The War on Christmas (1 Viewer)

Sniggles

ex nihilo
Sweet Jesus. It is that time of year for your double digit IQ Facebook friends to rant about how everyone is against the Christians.

I logged in to say hi to family and my newsfeed is full of people complaining about how there are no bible verses in their (grand)kids' public school Christmas play or how their kids cannot watch Christmas cartoons in class if they have religious quotes.

Am I the only one in this world that thinks that people should keep their worshipping to their private time and keep these divisive ideas out of the classroom? I would rather no religions be taught in public school. Save the Comparative Religion or the Theocratic Philosophy for post-secondary. You cannot teach one alone because it is discriminatory and leads to bullying. If you teach about all of the religions yet do not preach them whatsoever - it can lead to diversity or it can lead to bullying. Secular schooling is a must for any society that wants to progress.

Kids don't need to be indoctrinated in class by "faiths". Parents should do that on their own time if they must. People look at me crazy if I say this during Christmas time. To me, the faithful look far crazier when the lament how it is no longer the good ol'days when Christianity was shoved down everyone's throats. The most funny thing of all is that it is the religious who are doing the bullying while others among them are crying oppression.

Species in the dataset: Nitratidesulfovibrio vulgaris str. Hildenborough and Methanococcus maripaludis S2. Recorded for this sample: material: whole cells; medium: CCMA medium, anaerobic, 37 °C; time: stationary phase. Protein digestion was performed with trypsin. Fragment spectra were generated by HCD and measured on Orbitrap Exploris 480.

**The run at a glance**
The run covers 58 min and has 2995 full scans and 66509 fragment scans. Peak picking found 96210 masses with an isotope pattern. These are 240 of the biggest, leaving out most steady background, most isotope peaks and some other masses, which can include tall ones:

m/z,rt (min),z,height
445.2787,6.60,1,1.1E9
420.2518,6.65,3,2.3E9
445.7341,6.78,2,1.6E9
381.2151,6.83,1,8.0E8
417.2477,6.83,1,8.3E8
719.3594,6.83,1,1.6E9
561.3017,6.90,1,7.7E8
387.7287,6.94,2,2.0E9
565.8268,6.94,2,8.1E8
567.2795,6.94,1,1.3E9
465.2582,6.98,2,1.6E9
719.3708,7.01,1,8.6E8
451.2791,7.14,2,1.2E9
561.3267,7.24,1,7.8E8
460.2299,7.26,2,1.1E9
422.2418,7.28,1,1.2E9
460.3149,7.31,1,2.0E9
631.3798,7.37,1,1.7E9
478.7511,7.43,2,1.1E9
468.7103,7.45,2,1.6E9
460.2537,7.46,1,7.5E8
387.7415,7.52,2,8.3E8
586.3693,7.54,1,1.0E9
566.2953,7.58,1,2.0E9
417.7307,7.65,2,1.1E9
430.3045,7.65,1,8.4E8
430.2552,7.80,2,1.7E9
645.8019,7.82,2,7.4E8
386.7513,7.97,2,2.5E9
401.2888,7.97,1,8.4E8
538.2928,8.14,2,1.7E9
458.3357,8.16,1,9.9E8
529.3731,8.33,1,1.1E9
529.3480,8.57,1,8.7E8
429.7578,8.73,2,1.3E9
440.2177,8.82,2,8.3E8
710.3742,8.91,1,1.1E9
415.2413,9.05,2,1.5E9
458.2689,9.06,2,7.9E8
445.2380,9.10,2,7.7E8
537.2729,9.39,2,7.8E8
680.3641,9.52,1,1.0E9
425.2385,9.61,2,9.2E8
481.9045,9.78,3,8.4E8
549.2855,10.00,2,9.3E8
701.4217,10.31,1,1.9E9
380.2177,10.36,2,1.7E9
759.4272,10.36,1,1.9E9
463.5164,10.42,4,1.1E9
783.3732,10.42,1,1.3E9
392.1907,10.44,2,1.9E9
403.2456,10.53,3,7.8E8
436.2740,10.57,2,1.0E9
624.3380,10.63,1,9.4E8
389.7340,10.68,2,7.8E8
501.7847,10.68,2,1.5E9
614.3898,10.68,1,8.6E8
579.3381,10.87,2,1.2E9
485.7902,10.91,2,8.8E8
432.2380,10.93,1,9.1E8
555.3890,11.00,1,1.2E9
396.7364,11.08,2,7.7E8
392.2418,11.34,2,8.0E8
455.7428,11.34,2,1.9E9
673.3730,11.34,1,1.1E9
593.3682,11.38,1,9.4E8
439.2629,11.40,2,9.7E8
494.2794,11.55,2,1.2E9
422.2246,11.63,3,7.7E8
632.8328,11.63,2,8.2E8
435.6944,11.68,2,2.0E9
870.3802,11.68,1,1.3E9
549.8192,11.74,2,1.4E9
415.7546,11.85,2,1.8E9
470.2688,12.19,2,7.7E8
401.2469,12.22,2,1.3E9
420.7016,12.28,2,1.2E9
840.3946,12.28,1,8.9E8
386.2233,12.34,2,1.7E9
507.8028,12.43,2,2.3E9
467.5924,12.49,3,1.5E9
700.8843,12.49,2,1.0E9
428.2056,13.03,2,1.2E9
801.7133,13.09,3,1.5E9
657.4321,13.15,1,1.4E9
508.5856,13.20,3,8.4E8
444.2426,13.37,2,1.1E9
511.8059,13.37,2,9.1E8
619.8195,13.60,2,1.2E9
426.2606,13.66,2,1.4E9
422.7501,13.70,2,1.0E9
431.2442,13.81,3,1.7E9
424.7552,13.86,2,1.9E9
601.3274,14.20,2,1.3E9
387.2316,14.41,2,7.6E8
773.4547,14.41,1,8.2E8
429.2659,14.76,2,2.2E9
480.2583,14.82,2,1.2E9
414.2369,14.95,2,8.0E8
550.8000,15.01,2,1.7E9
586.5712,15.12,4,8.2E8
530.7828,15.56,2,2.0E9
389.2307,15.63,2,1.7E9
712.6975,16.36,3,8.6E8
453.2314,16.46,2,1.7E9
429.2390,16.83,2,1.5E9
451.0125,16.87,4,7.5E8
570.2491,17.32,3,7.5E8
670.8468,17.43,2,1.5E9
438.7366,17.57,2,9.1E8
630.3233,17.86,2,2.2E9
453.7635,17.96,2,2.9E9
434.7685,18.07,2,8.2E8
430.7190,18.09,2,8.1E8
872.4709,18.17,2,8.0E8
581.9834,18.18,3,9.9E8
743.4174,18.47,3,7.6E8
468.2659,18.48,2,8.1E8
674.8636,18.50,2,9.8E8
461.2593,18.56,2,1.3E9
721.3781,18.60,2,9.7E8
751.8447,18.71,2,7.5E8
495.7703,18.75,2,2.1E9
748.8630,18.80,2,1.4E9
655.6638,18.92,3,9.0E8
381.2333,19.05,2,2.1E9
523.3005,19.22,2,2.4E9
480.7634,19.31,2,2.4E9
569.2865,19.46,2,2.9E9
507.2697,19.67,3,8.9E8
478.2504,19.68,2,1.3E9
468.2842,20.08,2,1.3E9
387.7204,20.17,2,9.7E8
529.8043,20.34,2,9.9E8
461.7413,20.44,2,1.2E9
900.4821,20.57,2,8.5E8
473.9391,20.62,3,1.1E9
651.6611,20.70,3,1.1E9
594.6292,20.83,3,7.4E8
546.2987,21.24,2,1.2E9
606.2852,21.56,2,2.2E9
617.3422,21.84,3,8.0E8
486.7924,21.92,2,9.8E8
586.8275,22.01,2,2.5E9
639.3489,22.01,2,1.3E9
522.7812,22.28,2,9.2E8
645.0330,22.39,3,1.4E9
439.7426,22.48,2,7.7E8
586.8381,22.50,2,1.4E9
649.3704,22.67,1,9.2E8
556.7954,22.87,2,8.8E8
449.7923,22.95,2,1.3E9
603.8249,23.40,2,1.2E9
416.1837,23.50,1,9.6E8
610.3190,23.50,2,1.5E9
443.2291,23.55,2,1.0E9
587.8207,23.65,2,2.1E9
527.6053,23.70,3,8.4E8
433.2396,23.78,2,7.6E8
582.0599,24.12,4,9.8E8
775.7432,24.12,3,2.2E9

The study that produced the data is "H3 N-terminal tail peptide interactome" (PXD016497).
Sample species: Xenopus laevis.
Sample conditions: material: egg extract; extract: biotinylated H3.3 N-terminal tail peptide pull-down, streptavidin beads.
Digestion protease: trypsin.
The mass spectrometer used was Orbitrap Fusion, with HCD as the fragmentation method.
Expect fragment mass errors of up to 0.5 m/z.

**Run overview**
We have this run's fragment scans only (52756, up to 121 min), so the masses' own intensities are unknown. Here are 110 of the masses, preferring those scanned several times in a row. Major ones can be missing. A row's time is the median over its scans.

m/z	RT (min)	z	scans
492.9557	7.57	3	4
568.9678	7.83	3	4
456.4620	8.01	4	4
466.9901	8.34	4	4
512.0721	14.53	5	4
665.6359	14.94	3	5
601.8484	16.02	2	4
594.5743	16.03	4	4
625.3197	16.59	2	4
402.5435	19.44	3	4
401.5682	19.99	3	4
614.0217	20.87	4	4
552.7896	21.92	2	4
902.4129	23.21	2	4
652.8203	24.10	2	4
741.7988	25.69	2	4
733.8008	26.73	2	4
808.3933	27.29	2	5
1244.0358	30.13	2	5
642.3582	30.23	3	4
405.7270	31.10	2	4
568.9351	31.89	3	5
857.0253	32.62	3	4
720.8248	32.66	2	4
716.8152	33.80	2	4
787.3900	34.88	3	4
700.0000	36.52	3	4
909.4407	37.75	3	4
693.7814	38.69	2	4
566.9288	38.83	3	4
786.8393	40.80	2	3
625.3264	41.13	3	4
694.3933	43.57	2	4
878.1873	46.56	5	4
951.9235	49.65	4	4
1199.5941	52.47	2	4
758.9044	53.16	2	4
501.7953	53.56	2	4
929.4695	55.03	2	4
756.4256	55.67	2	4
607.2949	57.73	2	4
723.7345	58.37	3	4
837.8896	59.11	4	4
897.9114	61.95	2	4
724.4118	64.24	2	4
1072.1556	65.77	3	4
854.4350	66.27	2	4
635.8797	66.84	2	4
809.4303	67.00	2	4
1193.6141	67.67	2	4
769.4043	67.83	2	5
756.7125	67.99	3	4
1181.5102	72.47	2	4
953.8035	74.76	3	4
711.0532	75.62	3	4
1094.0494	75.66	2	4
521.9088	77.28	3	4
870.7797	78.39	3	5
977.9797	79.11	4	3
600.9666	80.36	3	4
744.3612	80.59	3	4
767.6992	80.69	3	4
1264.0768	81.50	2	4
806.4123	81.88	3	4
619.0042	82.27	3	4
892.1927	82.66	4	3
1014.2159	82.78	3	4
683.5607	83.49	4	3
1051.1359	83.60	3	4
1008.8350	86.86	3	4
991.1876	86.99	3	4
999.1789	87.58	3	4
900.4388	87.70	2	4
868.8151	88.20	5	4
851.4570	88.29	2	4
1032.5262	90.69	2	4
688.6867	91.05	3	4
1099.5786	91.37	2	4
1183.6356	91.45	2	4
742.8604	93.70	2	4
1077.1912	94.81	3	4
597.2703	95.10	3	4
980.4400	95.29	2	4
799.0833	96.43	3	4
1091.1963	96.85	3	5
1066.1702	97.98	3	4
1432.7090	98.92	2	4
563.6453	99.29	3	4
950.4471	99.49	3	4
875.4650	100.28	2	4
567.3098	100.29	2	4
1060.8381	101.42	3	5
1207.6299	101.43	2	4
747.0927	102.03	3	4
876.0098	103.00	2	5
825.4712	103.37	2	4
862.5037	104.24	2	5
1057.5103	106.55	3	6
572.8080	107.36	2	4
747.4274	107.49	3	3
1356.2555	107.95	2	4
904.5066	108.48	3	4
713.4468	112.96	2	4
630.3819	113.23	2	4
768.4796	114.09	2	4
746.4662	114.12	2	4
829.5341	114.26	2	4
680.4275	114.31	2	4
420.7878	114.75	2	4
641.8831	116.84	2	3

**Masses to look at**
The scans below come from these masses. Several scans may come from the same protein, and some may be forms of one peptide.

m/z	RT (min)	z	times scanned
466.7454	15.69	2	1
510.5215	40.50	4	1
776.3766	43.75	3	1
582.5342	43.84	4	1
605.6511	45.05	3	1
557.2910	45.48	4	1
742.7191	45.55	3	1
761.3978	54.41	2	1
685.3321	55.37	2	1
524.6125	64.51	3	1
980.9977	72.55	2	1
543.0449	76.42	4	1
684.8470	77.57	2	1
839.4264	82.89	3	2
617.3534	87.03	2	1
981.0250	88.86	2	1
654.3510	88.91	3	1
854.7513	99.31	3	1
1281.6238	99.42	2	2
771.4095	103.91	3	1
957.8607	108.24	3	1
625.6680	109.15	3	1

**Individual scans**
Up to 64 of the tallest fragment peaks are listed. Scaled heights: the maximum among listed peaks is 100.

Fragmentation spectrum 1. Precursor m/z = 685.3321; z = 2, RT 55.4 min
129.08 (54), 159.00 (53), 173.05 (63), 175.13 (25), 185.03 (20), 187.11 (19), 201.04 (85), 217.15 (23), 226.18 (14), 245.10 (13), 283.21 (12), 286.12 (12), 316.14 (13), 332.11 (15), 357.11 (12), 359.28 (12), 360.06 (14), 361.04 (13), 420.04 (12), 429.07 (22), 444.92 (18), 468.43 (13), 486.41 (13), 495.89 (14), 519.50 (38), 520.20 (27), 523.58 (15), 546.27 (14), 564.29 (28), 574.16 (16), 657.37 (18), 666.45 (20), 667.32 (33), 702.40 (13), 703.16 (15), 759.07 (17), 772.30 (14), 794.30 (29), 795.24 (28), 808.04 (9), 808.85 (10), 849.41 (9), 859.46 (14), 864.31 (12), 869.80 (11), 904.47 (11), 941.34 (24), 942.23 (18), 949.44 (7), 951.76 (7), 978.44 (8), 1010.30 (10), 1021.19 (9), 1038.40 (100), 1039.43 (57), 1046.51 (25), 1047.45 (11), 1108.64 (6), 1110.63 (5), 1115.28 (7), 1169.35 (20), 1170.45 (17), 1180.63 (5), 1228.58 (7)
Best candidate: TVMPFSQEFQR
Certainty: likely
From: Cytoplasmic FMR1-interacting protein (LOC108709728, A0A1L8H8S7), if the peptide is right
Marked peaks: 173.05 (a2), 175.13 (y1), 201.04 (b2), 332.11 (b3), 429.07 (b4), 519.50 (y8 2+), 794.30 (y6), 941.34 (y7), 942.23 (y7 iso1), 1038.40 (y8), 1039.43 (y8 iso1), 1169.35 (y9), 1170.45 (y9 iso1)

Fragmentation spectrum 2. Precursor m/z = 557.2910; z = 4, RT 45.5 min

Miz

mortality, ka, and the Tower
I think the major faiths and atheism all throw one thing out there that we all try and celebrate. I throw Santa Clause out there for Christmas. Can't wait to see my kids faces on Christmas morning.

I'm with ya Snigs. Keep religion out of school (unless it's high school history or of course you're at a religious private school.). I'm ok saying happy holidays and I am Christian. When my Jewish friend says Happy Hannukah I say Happy Hannukah. If an atheists says happy Wednesday then I'd say happy Wednesday. Religion should be taught on the parents free time, unless they're in a religious school.
 

Hassquatch

Slayer
It definitely shouldn't be taught but it shouldn't be all out banned from schools either. Any faith/religion. Moderation. I say this as anti-religious person. But bitching about no biblical verses in a fucking school play is fucking stupid.
 

Sniggles

ex nihilo
Moderation is vague and rife for abuse. The law states that public schools must be separate from church and state.

There are still many incidents of teachers forcing kids to pray and such because of their own beliefs. Parents should have full control of a child's spiritual upbringing. The state should play absolutely zero role in it.

Kids are worse than adult when it comes to focusing on differences and chastizing the different. This is why these laws were first enacted. Religion in schools creates division rather than unity.